In the section dedicated to the prehistoric culture of Daegu and Gyeongsangbuk-do, visitors can examine relics dating back to the late Paleolithic era, such as a hand axe excavated from Maae-ri in Andong and microliths discovered in Wolseong-dong, Daegu. Displays also include artifacts from the Bronze Age, such as burnished red pottery (hongdo; 홍도), polished stone daggers, and bronze daggers.
The next section focuses on the period when ancient kingdoms were established in the area of Daegu and Gyeongsangbuk-do, known as the Proto-Three Kingdoms period. The displays feature various items recovered from wooden-coffin tombs, Including the gray wajil pottery (Wajil pottery has a light gray color as it was baked in a closed kiln), metalware, jewelry, and accessories.
The third section features regional artifacts dating to the Three Kingdoms period, including gilded crowns, gold earrings, and pommeled swords found inside tombs in Bisan-dong, Daegu; Imdang-dong, Gyeongsan; and Tap-ri, Uiseong-gun. Displays also include pottery and gold earrings from the Gaya Confederacy.
This section features a variety of prehistoric artifacts, such as hand axes found in Maae-ri, Andong, which are the earliest such artifacts ever discovered in Gyeongsangbuk-do. Other items include stone farming tools and comb-pattern pottery of the Neolithic period.
On the Korean peninsula, the Paleolithic period started about 700,000 years ago. In Daegu and Gyeongsangbuk-do, the earliest known site associated with the Paleolithic period is in Sinsang-ri, Sangju, and it dates back about 100,000 years, to the mid-Paleolithic period. The same site also includes layers from about 25,000 years ago, representing the late Paleolithic period. Layers from the late Paleolithic period were also found in Wolseong-dong, Daegu.
During the Paleolithic period, people used chipped stone tools and fire. For food, they hunted animals and collected edible plants, and they lived in caves or beneath large rocks.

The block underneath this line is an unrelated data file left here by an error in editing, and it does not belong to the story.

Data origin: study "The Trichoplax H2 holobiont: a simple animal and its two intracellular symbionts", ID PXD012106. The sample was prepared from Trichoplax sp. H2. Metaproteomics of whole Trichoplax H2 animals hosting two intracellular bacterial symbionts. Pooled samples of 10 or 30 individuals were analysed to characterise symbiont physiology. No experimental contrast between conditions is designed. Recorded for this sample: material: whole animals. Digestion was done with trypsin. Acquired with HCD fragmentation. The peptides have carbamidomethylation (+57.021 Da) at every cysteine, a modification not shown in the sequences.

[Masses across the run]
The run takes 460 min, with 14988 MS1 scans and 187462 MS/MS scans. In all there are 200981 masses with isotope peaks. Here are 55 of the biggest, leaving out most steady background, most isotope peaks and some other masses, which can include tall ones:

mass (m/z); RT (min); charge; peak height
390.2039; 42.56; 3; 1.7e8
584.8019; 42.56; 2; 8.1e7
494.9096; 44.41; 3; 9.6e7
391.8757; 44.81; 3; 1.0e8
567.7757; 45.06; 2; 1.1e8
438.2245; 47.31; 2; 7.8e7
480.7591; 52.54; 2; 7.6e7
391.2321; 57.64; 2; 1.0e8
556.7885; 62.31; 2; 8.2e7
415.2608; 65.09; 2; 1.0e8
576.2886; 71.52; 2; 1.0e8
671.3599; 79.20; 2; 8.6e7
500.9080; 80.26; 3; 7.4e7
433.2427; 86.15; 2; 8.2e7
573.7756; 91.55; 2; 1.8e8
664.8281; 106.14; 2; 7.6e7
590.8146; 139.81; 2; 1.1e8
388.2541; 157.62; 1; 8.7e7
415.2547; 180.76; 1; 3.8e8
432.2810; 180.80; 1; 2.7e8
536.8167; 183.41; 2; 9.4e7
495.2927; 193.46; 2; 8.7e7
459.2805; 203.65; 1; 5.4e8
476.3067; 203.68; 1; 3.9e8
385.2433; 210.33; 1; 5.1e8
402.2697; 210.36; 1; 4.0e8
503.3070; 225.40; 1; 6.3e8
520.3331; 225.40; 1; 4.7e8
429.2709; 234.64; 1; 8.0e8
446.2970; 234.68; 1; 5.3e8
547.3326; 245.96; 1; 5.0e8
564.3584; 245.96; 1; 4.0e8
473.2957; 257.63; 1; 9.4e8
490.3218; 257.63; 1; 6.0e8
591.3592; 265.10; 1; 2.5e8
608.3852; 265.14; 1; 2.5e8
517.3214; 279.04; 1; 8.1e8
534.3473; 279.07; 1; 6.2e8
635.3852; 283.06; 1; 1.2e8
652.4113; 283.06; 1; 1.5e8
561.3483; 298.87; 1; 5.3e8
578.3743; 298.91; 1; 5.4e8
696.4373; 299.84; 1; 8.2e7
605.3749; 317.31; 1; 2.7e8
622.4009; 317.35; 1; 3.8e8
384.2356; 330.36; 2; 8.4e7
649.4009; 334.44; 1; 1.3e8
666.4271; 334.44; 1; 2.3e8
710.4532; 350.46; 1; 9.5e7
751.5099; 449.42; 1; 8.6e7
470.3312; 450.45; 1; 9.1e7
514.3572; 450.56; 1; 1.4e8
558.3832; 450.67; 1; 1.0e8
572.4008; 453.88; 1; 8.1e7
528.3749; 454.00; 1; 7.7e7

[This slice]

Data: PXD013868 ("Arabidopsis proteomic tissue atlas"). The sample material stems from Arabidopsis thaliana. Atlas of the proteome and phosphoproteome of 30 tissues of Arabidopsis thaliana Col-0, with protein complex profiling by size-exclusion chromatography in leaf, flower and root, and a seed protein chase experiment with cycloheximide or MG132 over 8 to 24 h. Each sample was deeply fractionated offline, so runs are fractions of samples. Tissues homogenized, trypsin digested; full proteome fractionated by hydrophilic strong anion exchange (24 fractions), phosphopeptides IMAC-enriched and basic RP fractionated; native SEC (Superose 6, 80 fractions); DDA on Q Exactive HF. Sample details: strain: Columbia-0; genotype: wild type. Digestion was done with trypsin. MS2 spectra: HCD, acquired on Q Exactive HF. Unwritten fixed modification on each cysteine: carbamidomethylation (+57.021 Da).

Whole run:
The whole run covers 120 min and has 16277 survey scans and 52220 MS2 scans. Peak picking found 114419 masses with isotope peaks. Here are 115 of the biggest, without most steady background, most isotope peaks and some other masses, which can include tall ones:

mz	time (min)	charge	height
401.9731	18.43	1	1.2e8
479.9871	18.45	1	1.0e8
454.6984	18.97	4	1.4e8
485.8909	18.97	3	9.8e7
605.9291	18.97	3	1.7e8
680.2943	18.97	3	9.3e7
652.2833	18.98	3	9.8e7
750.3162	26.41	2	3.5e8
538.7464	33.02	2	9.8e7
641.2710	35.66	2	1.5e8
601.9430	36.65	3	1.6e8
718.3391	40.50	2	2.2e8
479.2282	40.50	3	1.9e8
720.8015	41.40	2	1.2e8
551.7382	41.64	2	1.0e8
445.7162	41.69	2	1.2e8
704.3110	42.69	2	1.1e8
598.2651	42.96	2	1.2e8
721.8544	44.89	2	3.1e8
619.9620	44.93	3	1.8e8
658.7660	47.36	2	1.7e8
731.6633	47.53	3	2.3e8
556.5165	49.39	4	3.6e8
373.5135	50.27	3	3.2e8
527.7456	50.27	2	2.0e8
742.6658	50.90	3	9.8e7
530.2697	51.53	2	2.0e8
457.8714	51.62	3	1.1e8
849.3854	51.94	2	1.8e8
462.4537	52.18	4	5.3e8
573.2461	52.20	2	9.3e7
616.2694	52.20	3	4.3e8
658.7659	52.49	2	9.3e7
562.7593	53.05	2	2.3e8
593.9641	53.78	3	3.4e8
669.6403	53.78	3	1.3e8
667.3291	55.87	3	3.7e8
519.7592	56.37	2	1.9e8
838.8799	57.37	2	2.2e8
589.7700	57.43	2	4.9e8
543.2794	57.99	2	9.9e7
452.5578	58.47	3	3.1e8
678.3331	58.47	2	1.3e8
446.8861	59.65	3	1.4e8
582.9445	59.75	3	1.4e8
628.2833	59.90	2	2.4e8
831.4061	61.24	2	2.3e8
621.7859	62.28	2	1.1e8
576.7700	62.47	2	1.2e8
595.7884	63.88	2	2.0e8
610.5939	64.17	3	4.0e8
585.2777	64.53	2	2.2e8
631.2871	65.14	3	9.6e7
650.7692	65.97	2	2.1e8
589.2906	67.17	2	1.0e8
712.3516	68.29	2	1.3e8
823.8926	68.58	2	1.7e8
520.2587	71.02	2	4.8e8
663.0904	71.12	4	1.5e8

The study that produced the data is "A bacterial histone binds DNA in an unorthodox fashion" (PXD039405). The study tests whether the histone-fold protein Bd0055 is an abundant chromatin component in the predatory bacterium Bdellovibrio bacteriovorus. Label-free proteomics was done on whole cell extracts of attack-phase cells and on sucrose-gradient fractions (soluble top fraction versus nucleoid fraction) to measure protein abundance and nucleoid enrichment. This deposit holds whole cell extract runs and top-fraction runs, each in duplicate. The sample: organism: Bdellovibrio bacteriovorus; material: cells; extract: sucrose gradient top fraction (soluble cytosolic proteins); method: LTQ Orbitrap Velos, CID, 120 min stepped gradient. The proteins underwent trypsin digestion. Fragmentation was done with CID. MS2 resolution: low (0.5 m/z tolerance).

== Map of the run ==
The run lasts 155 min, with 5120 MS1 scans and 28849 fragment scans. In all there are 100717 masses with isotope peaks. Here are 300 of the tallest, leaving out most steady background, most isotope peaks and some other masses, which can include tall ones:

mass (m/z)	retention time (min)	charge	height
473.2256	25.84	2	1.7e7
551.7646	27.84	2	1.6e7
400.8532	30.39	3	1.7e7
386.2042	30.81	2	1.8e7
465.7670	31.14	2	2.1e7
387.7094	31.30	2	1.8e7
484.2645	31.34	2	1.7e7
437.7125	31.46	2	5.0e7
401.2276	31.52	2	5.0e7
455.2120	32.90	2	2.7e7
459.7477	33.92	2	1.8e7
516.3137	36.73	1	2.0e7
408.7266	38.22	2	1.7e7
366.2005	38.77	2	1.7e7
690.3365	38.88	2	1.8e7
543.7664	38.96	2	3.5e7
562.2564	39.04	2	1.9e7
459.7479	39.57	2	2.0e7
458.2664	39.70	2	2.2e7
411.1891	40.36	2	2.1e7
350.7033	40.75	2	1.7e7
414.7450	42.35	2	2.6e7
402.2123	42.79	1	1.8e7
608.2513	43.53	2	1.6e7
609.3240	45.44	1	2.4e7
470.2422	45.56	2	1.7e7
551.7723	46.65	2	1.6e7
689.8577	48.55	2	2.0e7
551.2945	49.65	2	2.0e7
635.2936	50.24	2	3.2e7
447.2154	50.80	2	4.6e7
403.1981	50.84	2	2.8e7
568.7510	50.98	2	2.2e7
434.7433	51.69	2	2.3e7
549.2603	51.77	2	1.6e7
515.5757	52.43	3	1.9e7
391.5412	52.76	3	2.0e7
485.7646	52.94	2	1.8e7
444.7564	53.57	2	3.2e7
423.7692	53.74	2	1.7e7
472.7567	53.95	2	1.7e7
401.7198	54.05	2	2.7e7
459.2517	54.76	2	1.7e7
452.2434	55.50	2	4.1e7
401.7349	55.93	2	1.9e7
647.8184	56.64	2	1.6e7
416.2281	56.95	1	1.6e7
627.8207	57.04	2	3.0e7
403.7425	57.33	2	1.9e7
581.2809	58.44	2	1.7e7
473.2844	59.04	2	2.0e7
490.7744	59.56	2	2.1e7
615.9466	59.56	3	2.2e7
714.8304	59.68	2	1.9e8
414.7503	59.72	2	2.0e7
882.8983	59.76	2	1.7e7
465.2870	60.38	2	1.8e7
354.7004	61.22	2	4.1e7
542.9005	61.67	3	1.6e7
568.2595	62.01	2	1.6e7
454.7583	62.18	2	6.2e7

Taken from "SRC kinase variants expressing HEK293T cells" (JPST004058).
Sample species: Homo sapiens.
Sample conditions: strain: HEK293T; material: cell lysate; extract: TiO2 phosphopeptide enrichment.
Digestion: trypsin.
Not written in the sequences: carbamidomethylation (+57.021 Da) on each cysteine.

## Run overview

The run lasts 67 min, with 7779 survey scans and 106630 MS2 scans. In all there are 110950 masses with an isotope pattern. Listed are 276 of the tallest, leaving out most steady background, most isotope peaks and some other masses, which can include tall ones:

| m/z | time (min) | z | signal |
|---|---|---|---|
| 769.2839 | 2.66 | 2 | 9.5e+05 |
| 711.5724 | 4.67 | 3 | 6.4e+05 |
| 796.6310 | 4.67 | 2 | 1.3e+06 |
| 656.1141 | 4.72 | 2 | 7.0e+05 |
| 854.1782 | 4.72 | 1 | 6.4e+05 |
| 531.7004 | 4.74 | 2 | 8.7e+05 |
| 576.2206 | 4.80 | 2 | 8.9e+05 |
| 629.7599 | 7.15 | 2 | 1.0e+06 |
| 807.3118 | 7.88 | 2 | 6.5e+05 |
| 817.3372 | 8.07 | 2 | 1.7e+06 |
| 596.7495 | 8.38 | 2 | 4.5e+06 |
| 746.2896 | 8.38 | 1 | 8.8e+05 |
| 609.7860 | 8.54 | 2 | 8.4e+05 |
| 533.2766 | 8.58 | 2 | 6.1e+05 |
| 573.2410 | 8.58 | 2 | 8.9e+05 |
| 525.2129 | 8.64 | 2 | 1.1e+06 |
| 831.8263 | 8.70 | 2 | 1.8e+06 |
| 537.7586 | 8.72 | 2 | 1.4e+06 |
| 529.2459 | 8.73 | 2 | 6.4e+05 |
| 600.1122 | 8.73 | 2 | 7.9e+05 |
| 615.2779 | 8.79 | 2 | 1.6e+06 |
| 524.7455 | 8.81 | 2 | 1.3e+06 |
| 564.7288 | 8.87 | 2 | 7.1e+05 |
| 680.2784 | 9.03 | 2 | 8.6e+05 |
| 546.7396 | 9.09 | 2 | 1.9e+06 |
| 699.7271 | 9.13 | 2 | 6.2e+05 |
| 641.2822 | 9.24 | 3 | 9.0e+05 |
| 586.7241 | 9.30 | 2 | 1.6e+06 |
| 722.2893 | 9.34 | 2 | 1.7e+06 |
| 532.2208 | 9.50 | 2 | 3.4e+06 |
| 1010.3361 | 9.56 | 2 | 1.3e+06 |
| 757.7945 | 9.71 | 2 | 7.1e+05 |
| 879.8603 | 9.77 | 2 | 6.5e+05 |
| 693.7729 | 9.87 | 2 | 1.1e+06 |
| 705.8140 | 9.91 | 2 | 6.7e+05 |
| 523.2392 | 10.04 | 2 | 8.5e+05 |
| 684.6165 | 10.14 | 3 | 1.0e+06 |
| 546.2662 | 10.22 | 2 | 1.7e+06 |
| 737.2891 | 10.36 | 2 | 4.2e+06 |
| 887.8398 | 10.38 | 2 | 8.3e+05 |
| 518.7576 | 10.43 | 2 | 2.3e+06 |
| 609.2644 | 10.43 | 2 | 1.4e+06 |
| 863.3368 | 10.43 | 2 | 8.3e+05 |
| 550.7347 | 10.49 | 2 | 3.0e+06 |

- Hand axes unearthed
- Comb-pattern pottery
This section displays representative objects from the Paleolithic period, including burnished red pottery, stone farming tools, weapons, and bronze daggers. In particular, the daggers were important status symbols of the ruling class and crucial indicators of social change.
The Korean Bronze Age began sometime between the fifteenth and tenth century BCE and lasted until about the fourth century BCE. People of this period began to form settlements and villages, often on slopes near alluvial plains. They also cultivated rice and raised cattle.
To protect themselves from looting and attacks from outsiders, Bronze Age people dug deep trenches and erected fences around their villages. With the establishment of distinct settlements, class differentiation emerged, with the upper class largely responsible for the organization and defense of the village. Around the fifth century BCE, social rulers used bronze objects to symbolize their power and authority.
The representative burial types of the time were dolmens, which were often placed in the center of a wide sanctuary marked by stone slabs. It was also customary to erect tall stones at the entrances to villages and sanctuaries.
- Plain coarse pottery
- Korean-type Bronze Dagger
- Tubular Jade·Green Jade